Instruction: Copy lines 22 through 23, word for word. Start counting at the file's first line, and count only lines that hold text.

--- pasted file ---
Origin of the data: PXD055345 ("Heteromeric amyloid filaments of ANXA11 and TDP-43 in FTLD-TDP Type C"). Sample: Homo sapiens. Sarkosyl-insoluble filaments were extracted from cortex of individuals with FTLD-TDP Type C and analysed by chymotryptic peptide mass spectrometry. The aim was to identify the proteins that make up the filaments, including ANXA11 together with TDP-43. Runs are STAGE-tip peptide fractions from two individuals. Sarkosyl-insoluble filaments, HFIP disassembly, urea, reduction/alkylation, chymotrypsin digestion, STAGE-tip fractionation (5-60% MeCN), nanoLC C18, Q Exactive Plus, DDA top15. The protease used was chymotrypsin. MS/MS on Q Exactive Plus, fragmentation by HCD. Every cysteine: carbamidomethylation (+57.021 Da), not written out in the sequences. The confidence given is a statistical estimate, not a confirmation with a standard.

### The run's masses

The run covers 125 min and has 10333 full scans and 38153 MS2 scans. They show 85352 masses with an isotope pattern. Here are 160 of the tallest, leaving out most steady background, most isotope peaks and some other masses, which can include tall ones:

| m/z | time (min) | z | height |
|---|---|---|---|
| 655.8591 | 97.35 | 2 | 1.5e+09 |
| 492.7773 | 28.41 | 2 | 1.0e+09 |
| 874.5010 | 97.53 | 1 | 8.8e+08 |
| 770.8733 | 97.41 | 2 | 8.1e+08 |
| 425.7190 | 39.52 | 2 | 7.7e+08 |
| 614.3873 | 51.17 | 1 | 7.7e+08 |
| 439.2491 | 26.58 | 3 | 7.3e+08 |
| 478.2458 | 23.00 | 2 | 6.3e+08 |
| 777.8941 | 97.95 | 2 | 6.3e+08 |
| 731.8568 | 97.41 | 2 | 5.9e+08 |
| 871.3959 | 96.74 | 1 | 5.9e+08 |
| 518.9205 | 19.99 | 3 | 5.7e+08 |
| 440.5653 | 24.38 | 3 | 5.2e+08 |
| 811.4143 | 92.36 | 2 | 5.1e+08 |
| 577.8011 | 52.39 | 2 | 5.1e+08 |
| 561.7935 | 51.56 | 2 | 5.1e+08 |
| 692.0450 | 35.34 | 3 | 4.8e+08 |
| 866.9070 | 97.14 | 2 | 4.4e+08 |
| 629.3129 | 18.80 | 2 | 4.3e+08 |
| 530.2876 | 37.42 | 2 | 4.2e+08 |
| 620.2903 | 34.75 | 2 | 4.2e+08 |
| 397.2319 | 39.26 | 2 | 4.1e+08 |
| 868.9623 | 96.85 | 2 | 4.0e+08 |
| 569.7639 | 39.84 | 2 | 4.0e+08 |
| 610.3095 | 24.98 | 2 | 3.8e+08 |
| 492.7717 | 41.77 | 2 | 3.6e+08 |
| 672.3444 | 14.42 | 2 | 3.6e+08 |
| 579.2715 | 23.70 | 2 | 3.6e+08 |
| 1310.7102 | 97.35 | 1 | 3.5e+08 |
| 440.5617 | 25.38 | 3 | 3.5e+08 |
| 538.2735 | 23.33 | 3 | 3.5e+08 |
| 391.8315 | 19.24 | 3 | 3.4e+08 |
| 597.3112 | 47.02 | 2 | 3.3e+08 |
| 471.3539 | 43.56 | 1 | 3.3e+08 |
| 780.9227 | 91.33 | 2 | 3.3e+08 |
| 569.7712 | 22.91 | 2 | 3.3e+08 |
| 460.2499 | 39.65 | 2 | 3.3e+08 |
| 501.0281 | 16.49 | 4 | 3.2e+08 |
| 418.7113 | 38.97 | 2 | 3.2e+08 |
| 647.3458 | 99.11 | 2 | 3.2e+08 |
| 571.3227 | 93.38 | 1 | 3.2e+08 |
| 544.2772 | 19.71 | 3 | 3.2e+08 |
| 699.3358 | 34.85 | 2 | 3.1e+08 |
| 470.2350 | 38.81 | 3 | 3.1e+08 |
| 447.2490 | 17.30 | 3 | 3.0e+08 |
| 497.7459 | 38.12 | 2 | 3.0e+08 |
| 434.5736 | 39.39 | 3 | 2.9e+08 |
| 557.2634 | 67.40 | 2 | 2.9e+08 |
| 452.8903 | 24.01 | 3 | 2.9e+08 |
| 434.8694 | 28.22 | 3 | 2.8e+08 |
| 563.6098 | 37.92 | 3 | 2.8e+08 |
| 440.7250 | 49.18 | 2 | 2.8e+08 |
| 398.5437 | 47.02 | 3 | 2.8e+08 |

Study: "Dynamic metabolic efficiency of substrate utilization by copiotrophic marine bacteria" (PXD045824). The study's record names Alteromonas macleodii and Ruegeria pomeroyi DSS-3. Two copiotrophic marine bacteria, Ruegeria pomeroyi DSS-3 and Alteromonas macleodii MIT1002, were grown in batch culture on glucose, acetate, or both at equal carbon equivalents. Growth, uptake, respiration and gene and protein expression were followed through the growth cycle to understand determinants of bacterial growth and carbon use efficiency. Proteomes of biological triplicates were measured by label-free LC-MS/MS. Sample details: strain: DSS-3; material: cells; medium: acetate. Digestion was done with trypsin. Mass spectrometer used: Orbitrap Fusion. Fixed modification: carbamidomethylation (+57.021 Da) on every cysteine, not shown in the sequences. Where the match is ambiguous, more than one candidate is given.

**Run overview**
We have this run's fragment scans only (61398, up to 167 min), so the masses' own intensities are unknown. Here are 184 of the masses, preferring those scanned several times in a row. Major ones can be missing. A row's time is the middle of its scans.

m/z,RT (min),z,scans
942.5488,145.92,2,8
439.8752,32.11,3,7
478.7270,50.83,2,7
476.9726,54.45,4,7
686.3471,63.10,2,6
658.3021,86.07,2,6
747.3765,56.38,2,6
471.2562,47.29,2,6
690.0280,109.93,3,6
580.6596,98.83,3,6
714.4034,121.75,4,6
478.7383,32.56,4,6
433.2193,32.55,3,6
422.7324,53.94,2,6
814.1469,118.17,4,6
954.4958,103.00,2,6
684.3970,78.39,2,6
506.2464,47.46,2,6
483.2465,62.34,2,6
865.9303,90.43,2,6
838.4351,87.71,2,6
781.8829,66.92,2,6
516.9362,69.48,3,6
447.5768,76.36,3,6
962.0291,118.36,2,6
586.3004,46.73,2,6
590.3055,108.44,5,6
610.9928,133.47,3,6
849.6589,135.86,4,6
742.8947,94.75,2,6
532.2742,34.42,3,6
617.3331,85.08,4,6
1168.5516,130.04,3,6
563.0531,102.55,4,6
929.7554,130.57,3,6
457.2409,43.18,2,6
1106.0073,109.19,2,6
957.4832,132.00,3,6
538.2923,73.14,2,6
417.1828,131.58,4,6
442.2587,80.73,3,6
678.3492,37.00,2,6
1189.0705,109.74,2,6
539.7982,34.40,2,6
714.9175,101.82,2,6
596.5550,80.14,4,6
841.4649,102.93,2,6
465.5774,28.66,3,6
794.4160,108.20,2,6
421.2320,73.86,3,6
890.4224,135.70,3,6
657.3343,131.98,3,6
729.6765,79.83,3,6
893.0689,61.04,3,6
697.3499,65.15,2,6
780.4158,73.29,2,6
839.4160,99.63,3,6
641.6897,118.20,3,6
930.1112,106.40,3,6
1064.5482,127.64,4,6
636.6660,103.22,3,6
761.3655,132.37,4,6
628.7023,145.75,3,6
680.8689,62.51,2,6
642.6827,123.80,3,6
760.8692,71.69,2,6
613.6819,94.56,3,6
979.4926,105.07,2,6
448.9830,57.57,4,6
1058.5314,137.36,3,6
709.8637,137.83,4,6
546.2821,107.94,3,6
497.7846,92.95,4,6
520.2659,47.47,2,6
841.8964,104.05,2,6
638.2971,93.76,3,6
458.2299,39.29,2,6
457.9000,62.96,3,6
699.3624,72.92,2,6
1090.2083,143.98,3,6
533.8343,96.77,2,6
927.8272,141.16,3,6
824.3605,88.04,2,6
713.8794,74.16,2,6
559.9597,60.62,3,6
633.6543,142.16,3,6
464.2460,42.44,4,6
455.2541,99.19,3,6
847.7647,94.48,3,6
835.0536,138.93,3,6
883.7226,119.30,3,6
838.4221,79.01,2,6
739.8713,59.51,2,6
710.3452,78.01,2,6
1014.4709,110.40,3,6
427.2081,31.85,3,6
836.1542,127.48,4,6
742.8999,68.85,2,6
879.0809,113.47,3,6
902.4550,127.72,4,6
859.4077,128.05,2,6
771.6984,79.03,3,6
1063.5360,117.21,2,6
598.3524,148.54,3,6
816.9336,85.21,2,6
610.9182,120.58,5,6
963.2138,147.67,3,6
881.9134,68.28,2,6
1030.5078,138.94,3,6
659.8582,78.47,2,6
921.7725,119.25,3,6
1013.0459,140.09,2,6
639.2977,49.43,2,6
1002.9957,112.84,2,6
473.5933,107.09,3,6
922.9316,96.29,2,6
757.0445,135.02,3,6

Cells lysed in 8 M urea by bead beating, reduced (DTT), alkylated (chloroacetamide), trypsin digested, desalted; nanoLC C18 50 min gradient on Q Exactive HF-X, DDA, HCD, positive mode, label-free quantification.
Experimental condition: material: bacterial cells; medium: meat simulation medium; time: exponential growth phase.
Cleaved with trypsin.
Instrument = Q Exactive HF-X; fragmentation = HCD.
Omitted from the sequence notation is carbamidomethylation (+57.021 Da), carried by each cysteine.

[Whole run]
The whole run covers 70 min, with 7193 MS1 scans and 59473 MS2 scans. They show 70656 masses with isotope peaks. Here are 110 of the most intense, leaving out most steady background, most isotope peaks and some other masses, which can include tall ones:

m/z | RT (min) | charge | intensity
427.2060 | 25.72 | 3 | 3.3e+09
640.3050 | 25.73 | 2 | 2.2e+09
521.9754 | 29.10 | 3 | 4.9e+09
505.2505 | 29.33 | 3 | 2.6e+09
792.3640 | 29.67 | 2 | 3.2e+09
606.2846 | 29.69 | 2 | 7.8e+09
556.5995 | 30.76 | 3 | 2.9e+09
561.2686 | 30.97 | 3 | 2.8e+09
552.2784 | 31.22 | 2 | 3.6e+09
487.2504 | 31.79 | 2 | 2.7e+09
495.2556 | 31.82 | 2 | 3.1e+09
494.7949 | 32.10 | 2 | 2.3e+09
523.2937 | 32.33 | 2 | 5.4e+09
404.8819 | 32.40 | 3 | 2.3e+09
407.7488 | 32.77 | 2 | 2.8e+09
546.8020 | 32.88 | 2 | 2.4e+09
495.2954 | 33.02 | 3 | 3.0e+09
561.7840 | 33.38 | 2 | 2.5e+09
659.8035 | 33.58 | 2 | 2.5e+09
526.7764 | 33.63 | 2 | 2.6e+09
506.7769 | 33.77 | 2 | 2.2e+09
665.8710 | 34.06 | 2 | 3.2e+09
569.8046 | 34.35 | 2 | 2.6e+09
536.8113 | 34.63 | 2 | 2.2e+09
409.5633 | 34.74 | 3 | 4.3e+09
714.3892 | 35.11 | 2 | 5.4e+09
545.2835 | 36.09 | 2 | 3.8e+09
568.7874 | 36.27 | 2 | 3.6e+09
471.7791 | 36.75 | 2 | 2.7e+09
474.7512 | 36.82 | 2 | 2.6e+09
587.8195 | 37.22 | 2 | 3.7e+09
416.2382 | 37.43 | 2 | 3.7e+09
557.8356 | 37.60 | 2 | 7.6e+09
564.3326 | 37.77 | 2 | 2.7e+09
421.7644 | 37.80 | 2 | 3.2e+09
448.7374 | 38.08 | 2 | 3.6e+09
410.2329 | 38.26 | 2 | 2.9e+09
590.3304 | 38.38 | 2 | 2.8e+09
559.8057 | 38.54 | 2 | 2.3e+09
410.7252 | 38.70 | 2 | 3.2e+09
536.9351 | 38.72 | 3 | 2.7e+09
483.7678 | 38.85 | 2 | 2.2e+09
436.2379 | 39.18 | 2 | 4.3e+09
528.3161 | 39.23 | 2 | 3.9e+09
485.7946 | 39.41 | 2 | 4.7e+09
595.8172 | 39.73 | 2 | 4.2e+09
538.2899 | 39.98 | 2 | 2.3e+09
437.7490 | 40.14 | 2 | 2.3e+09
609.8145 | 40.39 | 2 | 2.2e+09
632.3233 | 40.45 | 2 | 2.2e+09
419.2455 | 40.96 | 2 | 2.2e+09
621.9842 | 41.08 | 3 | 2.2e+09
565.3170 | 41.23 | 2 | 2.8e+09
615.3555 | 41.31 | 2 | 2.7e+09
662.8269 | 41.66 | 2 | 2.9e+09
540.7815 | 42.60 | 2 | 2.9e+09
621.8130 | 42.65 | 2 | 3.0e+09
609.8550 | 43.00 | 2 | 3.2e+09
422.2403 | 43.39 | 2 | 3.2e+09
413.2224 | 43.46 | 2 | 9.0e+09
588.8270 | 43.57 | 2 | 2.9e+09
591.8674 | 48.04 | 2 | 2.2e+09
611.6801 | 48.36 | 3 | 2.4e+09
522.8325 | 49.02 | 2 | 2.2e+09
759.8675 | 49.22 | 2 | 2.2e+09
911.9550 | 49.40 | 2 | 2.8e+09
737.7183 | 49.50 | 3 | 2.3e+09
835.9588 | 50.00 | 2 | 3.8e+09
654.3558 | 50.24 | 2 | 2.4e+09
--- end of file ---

| 692.0450 | 35.34 | 3 | 4.8e+08 |
| 866.9070 | 97.14 | 2 | 4.4e+08 |